1.2.5.4 Oracle Inventory Directory

The Oracle Inventory directory is the central inventory location for all Oracle software installed on a server. By default, the location of the Oracle Inventory directory is C:\Program Files\Oracle\Inventory. This directory is created automatically the first time you install Oracle software on a Windows server.

1.2.6 Check Shared Storage

You must have space available on Oracle ASM for Oracle Clusterware files (voting disks and OCRs), and for Oracle Database files, if you install standalone or Oracle RAC databases. Creating Oracle Clusterware files on raw devices is no longer supported for new installations. You can also use Oracle Cluster File System for Windows (OCFS for Windows) for shared storage.

Note:

When using Oracle ASM for either the Oracle Clusterware files or Oracle Database files, Oracle creates one Oracle ASM instance on each node in the cluster, regardless of the number of databases.

1.2.7 Prepare Disk Partitions

The following topics outline the procedures for preparing disk partitions for use with either Oracle Cluster File System for Windows (OCFS for Windows) or Oracle ASM.

1.2.7.1 Create Disk Partitions for Use With OCFS for Windows or Oracle ASM

The following steps outline the procedure for creating disk partitions for use with either OCFS for Windows or Oracle ASM:

  1. Use Microsoft Computer Management utility or the command line tool diskpart to create an extended partition. Use a basic disk; dynamic disks are not supported.

  2. Create at least one logical partition for the Oracle Clusterware files. You do not have to create separate partitions for the OCR and voting disk if you plan to use OCFS for Windows. Oracle Clusterware creates individual files for the OCR and voting disk.

  3. If your file system does not use a redundant array of inexpensive disks (RAID), then create an additional extended partition and logical partition for each partition that will be used by Oracle Clusterware files, to provide redundancy.

To create the required partitions, use the Disk Management utilities available with Microsoft Windows. Use a basic disk with a Master Boot Record (MBR) partition style as an extended partition for creating partitions.

  1. From an existing node in the cluster, run the Windows disk administration tool as follows:

    1. For Windows Server 2003 and Windows 2003 R2 systems:

      Click Start, then select Settings, Control Panel, Administrative Tools, and then Computer Management

      Expand the Storage folder to Disk Management. Use a basic disk with a MBR partition style and create an extended partition. Right click inside an unallocated part of a disk and select Create Extended Partition. Specify a size for the partition that is at least 520 megabyte (MB) to store both the OCR and voting disk, or 500 MB (the minimum size) to store just the voting disk or OCR.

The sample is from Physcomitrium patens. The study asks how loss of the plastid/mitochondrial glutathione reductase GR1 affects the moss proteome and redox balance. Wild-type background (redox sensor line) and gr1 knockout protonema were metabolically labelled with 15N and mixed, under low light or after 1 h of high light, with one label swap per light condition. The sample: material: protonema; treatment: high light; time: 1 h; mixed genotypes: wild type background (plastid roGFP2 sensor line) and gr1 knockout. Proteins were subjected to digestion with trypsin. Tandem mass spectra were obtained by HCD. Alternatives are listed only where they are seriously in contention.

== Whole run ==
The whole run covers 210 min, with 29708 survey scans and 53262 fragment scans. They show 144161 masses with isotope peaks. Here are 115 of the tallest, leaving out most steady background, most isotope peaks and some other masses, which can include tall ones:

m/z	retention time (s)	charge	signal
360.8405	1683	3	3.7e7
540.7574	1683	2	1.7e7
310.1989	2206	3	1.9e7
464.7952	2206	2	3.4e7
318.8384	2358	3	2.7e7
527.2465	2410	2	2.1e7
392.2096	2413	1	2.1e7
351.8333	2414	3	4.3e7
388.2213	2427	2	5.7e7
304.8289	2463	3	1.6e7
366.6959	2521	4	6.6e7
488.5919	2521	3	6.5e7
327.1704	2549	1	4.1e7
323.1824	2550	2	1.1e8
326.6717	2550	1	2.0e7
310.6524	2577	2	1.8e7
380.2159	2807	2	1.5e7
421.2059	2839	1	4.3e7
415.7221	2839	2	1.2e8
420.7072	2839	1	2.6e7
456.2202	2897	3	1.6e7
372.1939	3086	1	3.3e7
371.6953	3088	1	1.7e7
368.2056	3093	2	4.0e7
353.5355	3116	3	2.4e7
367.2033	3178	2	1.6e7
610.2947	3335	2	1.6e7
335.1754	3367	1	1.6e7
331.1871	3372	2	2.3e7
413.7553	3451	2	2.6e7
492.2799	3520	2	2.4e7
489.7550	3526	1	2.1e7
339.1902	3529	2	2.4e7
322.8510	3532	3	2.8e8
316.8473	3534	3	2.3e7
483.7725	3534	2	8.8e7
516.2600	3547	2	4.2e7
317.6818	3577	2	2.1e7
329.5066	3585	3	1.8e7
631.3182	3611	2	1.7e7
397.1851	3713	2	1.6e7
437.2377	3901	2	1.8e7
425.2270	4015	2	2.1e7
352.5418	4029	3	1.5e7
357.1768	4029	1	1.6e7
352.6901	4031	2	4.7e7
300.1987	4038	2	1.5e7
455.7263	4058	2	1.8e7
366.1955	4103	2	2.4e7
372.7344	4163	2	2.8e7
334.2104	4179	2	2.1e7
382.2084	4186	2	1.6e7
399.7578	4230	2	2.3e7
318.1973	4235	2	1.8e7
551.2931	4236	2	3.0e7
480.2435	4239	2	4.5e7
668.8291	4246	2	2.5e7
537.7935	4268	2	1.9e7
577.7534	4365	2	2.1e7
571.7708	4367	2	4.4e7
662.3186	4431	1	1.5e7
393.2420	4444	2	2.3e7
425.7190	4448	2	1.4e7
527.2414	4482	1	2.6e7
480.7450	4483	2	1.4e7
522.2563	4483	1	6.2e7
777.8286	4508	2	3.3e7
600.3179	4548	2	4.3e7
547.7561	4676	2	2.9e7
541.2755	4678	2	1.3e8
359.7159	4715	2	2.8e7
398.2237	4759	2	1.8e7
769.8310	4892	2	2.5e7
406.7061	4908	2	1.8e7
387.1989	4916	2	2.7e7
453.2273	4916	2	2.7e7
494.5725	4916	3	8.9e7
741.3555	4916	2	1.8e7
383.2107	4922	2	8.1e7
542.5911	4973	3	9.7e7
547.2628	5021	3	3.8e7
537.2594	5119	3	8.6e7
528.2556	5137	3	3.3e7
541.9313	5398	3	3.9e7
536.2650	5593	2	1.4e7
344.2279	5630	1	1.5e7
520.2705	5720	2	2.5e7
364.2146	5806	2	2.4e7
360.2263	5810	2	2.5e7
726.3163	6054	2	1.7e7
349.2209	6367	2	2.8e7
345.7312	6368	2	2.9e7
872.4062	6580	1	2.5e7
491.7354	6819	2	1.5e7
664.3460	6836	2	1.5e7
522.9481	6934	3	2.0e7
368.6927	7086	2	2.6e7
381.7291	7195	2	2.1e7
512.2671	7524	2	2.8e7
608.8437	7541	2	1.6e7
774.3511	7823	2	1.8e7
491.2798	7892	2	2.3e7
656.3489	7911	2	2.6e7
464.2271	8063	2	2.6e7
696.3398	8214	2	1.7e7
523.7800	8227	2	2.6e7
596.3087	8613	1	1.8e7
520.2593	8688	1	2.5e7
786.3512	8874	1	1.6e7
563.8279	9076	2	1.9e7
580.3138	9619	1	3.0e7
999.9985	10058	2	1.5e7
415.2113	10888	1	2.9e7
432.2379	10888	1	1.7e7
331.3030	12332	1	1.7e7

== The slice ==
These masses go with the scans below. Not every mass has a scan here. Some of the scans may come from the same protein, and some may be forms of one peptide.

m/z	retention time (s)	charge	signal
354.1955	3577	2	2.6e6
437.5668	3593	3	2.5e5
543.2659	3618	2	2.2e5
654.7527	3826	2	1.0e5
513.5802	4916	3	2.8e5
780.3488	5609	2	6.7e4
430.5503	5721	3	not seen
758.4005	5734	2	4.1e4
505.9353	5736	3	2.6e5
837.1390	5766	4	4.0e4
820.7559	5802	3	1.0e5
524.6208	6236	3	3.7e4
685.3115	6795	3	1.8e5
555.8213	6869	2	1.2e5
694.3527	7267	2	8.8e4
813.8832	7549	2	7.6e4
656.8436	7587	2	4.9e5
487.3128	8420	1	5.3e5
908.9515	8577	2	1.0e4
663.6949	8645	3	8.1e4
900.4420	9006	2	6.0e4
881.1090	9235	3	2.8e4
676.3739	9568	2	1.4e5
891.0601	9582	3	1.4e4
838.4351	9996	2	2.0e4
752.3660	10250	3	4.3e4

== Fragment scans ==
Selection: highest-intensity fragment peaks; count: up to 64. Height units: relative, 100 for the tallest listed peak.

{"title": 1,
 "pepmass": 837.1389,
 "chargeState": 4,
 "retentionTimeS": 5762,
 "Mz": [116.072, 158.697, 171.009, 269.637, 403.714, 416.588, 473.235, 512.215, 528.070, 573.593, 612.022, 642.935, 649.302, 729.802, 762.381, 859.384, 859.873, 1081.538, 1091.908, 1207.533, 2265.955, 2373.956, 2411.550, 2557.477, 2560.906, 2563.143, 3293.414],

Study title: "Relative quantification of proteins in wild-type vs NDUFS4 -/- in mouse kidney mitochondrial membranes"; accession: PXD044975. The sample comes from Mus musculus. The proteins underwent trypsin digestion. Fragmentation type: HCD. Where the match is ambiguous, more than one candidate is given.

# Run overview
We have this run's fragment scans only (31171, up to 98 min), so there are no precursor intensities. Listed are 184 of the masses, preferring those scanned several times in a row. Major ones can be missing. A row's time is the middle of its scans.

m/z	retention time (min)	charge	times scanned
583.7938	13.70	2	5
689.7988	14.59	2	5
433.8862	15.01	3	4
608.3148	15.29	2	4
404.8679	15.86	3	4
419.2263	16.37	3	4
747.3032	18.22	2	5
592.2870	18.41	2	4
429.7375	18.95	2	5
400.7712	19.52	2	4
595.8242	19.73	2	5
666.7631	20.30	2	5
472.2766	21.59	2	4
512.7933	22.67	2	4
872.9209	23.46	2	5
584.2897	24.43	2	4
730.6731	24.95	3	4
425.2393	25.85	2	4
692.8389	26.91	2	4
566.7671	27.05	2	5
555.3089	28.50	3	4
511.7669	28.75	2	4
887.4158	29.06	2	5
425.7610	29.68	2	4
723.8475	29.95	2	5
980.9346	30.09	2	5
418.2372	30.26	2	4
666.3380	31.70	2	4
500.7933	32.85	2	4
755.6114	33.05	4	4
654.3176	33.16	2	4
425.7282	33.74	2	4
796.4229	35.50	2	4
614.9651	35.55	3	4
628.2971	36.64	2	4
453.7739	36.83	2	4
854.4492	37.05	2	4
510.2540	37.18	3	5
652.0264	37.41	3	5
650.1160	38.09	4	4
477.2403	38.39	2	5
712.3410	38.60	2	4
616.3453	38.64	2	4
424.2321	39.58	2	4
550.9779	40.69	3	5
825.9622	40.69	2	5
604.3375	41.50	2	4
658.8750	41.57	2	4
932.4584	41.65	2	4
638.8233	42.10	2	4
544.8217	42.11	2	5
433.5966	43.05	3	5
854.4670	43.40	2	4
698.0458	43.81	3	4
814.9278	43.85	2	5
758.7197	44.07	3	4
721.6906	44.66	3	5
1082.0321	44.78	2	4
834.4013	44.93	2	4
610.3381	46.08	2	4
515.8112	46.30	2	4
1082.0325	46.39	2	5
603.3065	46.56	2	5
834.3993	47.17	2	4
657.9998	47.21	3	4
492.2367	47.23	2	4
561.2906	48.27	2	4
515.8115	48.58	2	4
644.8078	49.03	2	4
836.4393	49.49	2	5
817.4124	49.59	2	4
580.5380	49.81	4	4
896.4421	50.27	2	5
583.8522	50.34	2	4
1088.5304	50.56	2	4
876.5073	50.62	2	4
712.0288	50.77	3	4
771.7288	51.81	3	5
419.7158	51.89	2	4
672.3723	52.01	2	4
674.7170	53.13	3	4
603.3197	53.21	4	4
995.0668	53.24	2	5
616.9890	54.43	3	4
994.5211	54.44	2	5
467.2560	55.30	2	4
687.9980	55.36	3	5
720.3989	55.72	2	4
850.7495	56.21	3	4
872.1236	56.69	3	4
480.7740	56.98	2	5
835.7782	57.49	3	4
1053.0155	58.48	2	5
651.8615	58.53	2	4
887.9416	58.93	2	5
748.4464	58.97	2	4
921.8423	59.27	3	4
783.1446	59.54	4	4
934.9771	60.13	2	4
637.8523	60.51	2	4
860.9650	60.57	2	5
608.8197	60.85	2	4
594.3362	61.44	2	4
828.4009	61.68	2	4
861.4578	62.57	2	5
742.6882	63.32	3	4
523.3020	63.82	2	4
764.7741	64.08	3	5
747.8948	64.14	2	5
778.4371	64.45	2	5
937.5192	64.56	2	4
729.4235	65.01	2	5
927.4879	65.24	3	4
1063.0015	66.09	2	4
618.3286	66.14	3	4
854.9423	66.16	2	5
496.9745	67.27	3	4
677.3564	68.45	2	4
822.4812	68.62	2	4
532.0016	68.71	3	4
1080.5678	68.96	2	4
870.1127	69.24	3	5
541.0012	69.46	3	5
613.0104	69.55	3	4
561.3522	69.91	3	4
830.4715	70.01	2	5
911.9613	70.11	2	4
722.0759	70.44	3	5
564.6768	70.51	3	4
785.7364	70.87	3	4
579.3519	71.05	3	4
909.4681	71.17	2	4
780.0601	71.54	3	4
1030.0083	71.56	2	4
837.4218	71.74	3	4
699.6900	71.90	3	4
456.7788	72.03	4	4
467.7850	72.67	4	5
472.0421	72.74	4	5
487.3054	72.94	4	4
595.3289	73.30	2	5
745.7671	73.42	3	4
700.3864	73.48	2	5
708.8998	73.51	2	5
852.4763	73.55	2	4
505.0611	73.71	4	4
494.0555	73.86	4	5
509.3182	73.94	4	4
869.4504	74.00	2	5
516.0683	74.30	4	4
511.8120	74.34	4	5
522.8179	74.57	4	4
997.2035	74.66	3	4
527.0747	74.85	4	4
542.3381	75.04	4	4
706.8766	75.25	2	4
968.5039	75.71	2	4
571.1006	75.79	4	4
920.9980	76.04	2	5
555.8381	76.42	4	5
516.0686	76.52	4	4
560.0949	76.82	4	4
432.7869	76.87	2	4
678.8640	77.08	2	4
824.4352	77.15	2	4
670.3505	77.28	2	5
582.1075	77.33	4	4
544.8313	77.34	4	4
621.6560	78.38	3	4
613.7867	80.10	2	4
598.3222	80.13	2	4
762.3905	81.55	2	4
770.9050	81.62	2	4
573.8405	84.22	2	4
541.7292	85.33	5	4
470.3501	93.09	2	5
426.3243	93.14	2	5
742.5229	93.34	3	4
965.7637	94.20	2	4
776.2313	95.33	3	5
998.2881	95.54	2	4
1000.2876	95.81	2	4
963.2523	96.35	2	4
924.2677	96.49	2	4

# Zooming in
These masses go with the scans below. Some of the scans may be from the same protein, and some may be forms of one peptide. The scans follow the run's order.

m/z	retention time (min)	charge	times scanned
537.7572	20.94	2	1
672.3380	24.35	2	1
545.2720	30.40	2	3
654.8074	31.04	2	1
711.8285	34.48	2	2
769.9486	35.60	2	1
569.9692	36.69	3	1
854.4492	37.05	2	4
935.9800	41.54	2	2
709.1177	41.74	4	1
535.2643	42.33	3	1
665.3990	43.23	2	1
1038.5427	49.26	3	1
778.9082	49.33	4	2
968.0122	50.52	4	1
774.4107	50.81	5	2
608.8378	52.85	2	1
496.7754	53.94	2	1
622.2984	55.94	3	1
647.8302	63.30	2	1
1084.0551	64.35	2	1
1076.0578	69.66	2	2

When specifying options for the logical drive, choose the option "Do not assign a drive letter or path" and "Do not format this partition". Repeat this steps to create enough logical partitions to store all the required files.

    2. For Windows Server 2008, Windows Server 2008 R2, or Windows Server 2012 systems, see Section 3.7, "Configuring Storage for Oracle Database Files on OCFS for Windows" for instructions on creating disk partitions using the DISKPART utility.

  2. On each node in the cluster, ensure that the partitions are visible and that none of the disk partitions created for shared storage have drive letters assigned. If any partitions have drive letters assigned, then remove them by performing these steps:

    • Right-click the partition in the Windows disk administration tool

    • Select "Change Drive Letters and Paths..." from the menu

    • Click Remove in the "Change Drive Letter and Paths" window

1.2.7.2 Stamp Disk Partitions for Use With Oracle ASM

If you plan to use Oracle ASM to store the Oracle Clusterware files, then you must perform one additional step. After you have created the disk partitions, the disks must be stamped with a header before they can be used by Oracle ASM. You can stamp the disk partitions by using either asmtoolg (GUI version) or using asmtool (command-line version).

Note:

On Windows Server 2008, Windows Server 2008 R2, or Windows Server 2012, if user account control (UAC) is enabled, then running asmtoolg or asmtool utility requires administrator-level permissions.

1.3 Install Oracle Grid Infrastructure Software

This section provides an overview of the installation process for Oracle Grid Infrastructure for a Cluster. For more information, review Section 4.2, "Installing Oracle Grid Infrastructure".

  1. Start OUI from the root level of the installation media. For example, if the installation media is mounted on D: drive, then perform the following at the command prompt:

    C:\> D:
    D:\> setup.exe
    
  2. Select Install and Configure Grid Infrastructure for a Cluster, then select Typical Installation. In the installation screens that follow, enter the configuration information as prompted.

  3. After you have installed Oracle Grid Infrastructure, verify Oracle Clusterware and Oracle ASM are started and functioning correctly.